Few experience a perfect first backpacking trip. Gear doesn’t fit well, equipment is too heavy, or the trail is more demanding than expected. Many backpackers make adjustments during the next several trips, years, or decades.
One such adjustment is to lighten the load. A standard backpack measure is base weight. Base weight is the weight of backpack with all equipment minus food, water, and fuel. A backpack is classified as ultralight when the base weight is under 10 lbs. Light backpacking is defined as hiking with a pack of base weight between 10-20 lbs.
I adopted light weight backpacking soon after my first trip. Carrying a heavy pack meant slow travel, sore legs, and painful blisters. My pack weighed 48 lbs. on my first trip. Through reading, trial and error, and retiring old gear, the pack of my most recent trip weighed 29 lbs. when fully loaded.
The benefits of carrying a lighter pack are numerous. Walking is more enjoyable. Walking pace is quicker. Walking duration is longer. More of the trail can be covered each day. Many days, a hiker has more energy at the end of the day, and the beginning of the next.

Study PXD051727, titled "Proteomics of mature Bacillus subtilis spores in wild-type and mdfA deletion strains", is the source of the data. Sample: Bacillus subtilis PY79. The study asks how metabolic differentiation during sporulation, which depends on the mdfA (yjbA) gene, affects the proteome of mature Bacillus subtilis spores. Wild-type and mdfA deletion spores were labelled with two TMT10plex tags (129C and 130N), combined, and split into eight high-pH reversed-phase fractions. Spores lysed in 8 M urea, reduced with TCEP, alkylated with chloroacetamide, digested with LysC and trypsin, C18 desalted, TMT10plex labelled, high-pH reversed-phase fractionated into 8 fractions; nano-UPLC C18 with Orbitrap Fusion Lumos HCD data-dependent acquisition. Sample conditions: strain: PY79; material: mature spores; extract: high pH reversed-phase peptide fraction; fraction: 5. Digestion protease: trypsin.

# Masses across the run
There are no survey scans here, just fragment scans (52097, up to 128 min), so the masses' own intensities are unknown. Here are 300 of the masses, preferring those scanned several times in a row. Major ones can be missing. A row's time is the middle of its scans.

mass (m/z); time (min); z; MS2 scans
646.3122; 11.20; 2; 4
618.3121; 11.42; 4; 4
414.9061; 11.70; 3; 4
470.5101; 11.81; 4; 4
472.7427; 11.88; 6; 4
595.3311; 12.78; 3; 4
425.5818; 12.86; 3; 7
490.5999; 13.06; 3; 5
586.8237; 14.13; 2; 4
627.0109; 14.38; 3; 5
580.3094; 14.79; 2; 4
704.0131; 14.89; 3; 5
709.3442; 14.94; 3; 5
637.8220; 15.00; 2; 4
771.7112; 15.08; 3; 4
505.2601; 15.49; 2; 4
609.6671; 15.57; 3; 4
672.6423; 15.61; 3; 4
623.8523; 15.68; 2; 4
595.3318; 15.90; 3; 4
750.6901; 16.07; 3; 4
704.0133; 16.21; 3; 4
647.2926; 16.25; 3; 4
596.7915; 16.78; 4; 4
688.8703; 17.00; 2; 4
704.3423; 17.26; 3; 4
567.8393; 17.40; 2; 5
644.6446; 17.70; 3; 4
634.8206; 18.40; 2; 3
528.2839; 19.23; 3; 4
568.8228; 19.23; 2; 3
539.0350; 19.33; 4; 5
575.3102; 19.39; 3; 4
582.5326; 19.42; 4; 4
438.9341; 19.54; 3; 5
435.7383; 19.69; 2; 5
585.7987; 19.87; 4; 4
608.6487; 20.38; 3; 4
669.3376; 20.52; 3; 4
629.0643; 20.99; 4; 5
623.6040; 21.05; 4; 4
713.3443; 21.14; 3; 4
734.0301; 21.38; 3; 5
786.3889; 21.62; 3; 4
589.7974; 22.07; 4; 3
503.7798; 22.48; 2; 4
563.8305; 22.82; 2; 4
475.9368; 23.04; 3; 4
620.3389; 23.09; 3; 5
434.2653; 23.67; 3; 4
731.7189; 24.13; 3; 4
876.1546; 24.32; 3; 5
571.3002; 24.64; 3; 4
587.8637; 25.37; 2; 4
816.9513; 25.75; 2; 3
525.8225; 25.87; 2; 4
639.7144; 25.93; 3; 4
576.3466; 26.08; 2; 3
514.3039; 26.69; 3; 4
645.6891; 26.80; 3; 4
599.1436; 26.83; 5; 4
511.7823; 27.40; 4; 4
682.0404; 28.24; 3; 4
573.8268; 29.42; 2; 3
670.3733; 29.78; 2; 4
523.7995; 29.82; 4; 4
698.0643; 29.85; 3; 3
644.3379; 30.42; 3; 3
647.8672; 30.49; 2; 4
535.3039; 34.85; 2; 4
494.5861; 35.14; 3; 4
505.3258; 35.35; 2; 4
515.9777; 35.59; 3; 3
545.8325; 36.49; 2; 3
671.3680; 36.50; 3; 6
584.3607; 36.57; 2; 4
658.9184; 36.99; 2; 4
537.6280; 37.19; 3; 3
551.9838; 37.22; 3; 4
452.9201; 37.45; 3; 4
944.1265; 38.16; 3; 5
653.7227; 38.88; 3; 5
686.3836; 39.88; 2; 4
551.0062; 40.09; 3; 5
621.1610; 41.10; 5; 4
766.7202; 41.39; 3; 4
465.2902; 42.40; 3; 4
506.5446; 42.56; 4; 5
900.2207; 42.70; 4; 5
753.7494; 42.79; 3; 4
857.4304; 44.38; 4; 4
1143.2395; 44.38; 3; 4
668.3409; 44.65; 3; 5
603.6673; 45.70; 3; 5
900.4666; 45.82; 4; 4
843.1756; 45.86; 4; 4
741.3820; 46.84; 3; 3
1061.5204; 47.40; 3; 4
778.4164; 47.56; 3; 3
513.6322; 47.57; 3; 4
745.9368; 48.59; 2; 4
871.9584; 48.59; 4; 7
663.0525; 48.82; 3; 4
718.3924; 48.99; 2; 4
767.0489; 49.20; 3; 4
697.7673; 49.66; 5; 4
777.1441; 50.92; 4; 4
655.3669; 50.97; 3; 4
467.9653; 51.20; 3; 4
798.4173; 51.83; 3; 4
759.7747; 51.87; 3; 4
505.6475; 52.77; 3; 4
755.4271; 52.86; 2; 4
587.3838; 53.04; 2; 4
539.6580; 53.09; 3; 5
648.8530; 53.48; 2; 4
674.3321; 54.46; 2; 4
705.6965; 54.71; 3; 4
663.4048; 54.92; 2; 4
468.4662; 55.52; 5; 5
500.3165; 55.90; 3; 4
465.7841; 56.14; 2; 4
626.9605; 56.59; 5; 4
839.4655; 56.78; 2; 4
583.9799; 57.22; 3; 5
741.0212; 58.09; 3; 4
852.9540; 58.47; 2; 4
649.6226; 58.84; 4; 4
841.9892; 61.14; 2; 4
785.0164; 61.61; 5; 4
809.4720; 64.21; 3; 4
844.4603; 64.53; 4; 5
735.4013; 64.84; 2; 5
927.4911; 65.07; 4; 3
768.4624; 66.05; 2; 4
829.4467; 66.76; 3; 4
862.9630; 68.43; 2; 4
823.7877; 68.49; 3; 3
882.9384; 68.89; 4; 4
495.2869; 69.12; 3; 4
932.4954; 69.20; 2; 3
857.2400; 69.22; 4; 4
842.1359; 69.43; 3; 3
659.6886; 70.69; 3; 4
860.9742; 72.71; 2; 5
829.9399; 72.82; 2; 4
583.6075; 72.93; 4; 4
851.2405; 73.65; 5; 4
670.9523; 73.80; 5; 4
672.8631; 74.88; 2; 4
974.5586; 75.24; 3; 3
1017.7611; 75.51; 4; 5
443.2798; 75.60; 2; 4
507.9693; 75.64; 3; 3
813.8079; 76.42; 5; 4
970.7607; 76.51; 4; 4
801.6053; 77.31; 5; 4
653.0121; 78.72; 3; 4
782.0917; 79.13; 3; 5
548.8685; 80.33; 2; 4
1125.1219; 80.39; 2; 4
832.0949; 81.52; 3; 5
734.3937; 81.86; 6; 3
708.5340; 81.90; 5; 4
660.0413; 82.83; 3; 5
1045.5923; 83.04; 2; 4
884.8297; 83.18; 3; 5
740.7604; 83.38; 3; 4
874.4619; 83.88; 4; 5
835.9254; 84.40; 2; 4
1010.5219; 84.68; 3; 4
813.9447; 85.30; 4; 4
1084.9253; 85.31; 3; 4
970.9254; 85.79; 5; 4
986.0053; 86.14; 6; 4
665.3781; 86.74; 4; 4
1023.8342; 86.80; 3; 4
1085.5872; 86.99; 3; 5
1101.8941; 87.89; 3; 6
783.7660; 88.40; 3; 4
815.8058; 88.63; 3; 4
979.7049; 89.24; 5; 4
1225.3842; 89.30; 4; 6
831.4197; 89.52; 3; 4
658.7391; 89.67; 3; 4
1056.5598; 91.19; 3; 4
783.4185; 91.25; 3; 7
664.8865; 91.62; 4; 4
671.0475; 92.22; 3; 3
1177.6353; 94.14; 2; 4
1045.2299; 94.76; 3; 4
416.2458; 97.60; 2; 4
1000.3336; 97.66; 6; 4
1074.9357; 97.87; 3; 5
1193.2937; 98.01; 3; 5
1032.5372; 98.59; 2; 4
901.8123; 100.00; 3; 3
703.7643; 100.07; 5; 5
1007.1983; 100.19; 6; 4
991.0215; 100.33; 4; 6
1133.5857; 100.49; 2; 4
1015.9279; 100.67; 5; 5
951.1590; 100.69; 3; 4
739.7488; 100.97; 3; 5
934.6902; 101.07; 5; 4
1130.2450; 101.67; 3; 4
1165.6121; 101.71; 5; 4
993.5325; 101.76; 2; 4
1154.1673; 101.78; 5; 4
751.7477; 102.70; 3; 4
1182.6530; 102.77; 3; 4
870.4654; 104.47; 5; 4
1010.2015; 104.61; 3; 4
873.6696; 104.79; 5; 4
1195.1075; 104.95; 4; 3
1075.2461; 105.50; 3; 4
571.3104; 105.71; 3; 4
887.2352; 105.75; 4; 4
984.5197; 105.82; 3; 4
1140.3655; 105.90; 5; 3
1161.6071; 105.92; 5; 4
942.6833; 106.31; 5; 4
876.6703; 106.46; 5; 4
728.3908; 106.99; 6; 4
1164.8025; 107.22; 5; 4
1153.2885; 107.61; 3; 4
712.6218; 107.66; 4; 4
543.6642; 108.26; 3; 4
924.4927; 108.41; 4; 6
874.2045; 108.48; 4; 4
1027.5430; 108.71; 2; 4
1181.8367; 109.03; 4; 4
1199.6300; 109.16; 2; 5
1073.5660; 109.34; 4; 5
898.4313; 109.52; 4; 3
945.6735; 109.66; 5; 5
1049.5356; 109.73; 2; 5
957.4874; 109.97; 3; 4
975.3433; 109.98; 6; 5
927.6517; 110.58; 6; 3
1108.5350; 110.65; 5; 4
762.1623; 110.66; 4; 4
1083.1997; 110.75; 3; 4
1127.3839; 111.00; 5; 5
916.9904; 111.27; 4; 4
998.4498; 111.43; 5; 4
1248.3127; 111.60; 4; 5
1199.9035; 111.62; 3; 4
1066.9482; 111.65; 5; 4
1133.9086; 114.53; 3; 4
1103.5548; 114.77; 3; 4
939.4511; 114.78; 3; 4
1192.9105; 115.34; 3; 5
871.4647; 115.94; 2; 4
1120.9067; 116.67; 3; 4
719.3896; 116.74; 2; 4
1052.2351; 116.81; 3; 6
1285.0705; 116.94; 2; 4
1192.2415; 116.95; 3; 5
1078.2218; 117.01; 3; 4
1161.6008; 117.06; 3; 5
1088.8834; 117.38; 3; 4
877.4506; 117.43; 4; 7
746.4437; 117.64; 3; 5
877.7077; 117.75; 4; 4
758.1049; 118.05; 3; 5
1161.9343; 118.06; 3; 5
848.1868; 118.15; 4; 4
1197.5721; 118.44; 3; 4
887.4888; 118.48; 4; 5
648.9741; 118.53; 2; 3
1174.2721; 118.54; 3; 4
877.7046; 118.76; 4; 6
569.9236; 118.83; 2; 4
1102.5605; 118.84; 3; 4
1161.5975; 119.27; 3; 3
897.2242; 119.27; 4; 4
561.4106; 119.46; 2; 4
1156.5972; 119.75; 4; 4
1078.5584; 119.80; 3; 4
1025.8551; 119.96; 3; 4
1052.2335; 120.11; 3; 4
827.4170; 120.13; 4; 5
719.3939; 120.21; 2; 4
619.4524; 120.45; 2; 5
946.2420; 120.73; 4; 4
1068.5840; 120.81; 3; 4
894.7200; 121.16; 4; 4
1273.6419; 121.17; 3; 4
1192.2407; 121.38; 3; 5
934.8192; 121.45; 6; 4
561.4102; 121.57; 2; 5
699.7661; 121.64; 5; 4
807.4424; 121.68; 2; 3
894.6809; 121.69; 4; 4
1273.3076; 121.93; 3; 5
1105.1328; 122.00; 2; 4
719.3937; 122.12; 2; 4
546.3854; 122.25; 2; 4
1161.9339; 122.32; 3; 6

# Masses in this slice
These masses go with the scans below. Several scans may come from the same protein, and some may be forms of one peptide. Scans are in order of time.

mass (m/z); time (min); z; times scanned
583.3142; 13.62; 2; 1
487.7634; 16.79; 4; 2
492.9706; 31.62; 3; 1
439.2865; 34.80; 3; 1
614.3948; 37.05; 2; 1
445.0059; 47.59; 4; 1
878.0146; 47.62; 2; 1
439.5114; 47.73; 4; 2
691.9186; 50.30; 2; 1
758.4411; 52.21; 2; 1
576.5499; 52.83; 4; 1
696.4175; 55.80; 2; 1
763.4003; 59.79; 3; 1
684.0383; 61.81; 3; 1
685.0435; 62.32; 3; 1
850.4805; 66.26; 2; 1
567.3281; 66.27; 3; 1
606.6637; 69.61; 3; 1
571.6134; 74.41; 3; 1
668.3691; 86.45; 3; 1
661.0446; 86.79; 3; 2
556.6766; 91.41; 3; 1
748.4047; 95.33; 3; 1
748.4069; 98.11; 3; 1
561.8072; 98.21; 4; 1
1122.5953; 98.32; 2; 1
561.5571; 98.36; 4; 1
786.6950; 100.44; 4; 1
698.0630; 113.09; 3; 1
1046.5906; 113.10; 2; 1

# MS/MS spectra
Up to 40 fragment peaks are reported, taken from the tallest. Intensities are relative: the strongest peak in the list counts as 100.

Several websites describe ultralight or light backpacking. If I only had one resource, it would be the book, Ultralight Backpackin’ Tips by Mike Clelland. This book is an easy read and is heavily illustrated. The author reveals ideas that he has spent years considering, developing, and testing.
I adopted the following ideas to lighten my load and enjoy my hikes more:
- Weigh each piece of equipment so that I know where my weight lies.
- Retire my old equipment with lighter versions
- Never again pack for just-in-case scenarios. What if it snows in October? What if my gloves get wet? Packing for infrequent events is a waste for many trips
- Toothpaste dots – just enough toothpaste, no more.
- Pack a razor blade instead of a Swiss army knife.
- Take plastic water or soda bottles instead of heavy Nalgene bottles.
- Use a small headlamp instead of flashlight
Carrying a lighter backpack has changed backpacking for many. What adjustments have you made to gear that have enhanced your enjoyment of the trail?